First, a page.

Religion in Latin America
Chapter 1: Religious Switching
In most of the Latin American countries surveyed, at least one-in-six adults report that they no longer belong to the religion in which they were raised. Roughly one-in-three have changed their faith in Nicaragua, Uruguay and El Salvador. At the other end of the spectrum, much smaller proportions of adults in Mexico (12%), Panama (12%) and Paraguay (10%) say that they no longer belong to the religion in which they were raised.
By way of comparison, nearly a third (32%) of Hispanics in the U.S. report having switched their religious faith.
In most Latin American countries polled, religious switching has led to a net loss for Catholics and a net gain for Protestants. People unaffiliated with any faith also have experienced significant net gains in a few countries.
The survey finds that the movement away from Catholicism has occurred among people of all ages and socio-economic levels. But some demographic patterns are apparent among Catholic-to-Protestant converts: In a few countries, former Catholics who are now Protestant are significantly more likely than current Catholics to have relocated within their country. And while in most countries Catholics and Catholic-to-Protestant converts report similar levels of education, there are a few places (Argentina, Costa Rica and Bolivia) where those who have left the Catholic Church for Protestantism are less likely than Catholics to have at least a secondary school education.
When former Catholics who are now Protestant are asked whether certain factors were important in their decision to leave the Catholic Church, at least two-thirds in most countries say they wanted a more personal experience with God. Other common reasons people give for leaving the church are that they were looking for a different style of worship or a church that helps its members more. No more than about one-in-four Catholic-to-Protestant converts in any country surveyed say they changed their religious faith because they were seeking a better financial future.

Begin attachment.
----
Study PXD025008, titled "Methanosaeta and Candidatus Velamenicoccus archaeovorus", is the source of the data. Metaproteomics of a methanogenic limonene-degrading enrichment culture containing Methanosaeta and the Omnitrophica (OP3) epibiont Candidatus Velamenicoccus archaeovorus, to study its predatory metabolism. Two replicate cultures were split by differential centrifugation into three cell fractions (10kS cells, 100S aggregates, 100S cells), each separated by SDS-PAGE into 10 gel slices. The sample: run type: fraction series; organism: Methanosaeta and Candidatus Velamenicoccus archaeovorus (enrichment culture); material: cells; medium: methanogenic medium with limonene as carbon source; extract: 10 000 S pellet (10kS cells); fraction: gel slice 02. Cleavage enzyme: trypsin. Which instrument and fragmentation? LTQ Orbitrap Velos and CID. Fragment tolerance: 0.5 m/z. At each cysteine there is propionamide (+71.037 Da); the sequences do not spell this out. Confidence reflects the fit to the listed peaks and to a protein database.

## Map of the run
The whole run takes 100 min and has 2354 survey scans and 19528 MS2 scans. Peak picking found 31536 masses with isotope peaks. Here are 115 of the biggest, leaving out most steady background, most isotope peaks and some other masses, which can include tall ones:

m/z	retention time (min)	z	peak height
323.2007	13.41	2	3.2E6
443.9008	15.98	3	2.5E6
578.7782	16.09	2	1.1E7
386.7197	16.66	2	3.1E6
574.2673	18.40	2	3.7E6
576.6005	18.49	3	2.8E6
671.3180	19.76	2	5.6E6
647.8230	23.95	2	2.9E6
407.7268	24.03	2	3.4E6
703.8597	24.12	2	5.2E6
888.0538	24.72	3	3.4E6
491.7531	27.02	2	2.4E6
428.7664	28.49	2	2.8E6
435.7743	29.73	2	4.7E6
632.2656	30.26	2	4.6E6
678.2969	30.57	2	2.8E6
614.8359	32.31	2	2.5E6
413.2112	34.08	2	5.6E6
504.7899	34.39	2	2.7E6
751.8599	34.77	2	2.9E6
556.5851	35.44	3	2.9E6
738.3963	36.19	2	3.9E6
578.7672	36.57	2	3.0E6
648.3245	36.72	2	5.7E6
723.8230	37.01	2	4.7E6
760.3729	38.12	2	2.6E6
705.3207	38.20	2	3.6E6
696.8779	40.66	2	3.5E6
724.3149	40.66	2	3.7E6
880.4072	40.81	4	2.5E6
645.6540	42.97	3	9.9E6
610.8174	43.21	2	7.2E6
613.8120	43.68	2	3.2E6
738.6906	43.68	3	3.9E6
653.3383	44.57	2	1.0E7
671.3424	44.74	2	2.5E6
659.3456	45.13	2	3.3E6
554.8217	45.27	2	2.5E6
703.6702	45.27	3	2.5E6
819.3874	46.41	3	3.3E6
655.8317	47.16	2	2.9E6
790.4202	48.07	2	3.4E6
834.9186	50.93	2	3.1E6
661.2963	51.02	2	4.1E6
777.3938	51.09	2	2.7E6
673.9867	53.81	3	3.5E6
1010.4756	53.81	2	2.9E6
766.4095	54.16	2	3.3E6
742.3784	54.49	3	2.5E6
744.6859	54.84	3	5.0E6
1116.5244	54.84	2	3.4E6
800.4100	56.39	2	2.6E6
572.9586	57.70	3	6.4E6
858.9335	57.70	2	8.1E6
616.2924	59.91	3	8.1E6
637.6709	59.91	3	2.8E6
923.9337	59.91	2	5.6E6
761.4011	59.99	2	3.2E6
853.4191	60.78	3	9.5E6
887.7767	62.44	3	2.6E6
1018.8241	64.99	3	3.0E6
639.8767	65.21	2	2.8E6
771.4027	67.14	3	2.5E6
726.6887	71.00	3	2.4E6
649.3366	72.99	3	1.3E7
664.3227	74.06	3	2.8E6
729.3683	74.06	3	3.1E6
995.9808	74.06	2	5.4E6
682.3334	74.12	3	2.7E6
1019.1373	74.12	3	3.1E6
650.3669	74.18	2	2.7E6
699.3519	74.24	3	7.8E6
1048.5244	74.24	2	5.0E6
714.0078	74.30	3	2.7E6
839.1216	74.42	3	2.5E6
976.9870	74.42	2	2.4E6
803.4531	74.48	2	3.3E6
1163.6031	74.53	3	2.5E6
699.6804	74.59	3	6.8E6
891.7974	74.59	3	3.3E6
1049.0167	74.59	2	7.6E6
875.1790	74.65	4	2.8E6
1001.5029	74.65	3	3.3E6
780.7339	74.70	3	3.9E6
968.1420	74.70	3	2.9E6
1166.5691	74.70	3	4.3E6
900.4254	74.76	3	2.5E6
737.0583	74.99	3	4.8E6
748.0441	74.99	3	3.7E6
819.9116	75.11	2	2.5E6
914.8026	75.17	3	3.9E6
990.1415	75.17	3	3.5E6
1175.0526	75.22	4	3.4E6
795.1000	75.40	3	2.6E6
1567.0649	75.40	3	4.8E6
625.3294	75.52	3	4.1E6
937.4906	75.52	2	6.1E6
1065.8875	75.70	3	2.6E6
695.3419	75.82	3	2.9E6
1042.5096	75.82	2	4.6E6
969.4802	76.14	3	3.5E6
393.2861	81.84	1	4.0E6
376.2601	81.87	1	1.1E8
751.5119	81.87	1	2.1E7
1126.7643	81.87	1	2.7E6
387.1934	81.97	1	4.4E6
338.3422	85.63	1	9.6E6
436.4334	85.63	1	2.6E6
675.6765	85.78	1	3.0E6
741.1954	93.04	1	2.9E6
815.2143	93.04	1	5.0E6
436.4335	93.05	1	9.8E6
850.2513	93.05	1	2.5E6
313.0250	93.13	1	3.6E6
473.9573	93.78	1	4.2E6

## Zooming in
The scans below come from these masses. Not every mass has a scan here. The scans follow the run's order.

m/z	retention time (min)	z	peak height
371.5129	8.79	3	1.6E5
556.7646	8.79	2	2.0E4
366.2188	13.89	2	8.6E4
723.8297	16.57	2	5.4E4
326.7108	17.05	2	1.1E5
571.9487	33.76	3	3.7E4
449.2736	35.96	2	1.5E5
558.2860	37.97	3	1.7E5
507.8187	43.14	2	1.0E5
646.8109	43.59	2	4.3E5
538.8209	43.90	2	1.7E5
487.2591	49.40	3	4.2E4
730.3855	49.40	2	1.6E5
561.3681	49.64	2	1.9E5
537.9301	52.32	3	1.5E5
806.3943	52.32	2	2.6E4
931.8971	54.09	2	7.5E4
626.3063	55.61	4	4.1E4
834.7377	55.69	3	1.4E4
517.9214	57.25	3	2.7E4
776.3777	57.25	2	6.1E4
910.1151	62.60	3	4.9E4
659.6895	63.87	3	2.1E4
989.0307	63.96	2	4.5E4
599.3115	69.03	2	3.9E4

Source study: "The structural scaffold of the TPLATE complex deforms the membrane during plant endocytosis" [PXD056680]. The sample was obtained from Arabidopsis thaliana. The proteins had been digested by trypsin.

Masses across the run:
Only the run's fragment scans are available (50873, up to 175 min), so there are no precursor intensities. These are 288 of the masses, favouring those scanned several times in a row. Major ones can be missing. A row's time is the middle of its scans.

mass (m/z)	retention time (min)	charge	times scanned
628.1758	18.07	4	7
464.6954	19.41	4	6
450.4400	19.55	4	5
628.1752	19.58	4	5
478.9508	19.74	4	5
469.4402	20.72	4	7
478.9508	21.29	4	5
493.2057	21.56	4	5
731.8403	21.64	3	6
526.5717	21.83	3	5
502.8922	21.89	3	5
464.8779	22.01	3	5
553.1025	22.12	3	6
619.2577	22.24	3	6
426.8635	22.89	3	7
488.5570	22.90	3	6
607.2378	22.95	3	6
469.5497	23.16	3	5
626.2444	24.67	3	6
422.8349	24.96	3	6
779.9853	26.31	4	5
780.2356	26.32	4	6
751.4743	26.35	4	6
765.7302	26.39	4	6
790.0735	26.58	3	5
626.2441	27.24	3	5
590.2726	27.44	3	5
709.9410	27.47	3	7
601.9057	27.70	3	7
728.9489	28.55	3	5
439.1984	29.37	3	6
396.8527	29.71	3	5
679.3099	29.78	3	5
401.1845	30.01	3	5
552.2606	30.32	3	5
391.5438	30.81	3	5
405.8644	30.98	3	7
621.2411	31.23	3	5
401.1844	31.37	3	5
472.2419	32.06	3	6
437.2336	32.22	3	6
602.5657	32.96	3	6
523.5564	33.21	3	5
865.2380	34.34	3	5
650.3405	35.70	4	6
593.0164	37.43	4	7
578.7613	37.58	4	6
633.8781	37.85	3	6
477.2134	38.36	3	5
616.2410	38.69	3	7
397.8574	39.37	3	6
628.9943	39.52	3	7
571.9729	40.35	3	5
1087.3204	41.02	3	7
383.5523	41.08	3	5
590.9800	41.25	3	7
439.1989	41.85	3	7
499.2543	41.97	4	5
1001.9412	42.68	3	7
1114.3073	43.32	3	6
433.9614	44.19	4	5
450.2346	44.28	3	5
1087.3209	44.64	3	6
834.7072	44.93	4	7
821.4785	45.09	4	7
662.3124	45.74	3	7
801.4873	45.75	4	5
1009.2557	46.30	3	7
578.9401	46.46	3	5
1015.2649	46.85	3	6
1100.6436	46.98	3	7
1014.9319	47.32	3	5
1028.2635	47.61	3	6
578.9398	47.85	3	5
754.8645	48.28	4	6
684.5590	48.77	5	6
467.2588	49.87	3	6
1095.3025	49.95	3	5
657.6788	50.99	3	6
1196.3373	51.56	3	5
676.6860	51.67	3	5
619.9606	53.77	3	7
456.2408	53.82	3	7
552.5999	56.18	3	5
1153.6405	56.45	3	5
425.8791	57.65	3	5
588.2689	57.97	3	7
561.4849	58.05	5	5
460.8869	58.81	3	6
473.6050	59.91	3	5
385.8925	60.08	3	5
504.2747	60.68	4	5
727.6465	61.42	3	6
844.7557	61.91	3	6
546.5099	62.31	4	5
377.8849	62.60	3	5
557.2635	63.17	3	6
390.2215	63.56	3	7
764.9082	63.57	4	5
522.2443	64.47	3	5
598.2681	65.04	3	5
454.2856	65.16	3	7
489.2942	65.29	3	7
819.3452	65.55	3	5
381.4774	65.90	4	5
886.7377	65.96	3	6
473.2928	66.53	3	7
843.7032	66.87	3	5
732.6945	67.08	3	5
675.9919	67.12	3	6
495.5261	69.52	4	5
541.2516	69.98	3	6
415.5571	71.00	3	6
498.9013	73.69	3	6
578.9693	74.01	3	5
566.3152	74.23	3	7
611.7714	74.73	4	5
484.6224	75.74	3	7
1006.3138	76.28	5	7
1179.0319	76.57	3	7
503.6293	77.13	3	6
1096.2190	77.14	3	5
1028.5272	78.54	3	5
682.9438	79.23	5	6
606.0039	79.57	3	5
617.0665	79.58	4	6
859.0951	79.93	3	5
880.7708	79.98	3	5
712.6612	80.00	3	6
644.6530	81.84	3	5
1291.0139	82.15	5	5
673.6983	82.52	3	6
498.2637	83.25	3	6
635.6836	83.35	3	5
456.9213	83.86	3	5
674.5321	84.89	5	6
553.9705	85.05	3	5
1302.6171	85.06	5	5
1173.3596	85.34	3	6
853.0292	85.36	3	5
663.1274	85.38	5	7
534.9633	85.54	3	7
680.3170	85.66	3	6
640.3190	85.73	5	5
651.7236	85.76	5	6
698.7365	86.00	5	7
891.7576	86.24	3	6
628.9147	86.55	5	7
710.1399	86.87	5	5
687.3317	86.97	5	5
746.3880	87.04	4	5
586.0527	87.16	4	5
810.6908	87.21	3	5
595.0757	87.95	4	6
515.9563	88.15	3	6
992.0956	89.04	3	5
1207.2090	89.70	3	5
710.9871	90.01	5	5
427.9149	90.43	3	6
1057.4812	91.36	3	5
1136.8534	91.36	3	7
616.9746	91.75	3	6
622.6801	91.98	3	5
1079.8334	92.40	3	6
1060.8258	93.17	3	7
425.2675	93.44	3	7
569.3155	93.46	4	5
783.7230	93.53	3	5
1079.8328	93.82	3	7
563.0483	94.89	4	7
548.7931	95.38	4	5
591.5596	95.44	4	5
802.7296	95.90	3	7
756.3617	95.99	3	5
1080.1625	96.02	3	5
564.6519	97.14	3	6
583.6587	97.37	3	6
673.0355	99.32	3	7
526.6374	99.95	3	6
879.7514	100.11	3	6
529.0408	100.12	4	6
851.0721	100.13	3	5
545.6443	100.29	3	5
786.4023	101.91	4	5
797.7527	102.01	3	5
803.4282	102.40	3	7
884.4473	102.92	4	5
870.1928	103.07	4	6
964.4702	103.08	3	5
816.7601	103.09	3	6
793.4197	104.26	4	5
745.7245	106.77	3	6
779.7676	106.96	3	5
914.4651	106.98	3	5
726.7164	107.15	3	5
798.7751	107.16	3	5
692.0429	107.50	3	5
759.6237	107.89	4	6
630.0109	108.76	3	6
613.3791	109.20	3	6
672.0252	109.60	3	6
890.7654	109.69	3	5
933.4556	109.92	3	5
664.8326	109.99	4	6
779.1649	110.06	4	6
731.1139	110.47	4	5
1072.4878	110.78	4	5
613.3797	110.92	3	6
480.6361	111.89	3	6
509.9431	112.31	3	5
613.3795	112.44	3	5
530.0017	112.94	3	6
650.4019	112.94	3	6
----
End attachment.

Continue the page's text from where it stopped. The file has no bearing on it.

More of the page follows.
Conversion out of Catholicism is significantly outpacing conversion into Catholicism, leading to a net loss for Catholics in most countries included in the survey. Much of this religious switching has resulted in net gains for Protestantism across the region.
In Nicaragua, for example, roughly one-in-four (26%) respondents are former Catholics. Hardly any Nicaraguans reported converting into Catholicism, leading to a net loss of 25 percentage points for Catholics in the country. (See the table below for percentages entering and leaving each group.)
At the same time, Nicaragua has seen a big net gain for Protestants (plus 19 percentage points); 22% of Nicaraguan adults say that they have left their childhood faith and are now Protestants, while 3% of those who were raised Protestant say that they are no longer affiliated with the Protestant faith. In Brazil, the country with the largest number of Catholics in the world, Protestants have seen a net gain of 15 percentage points.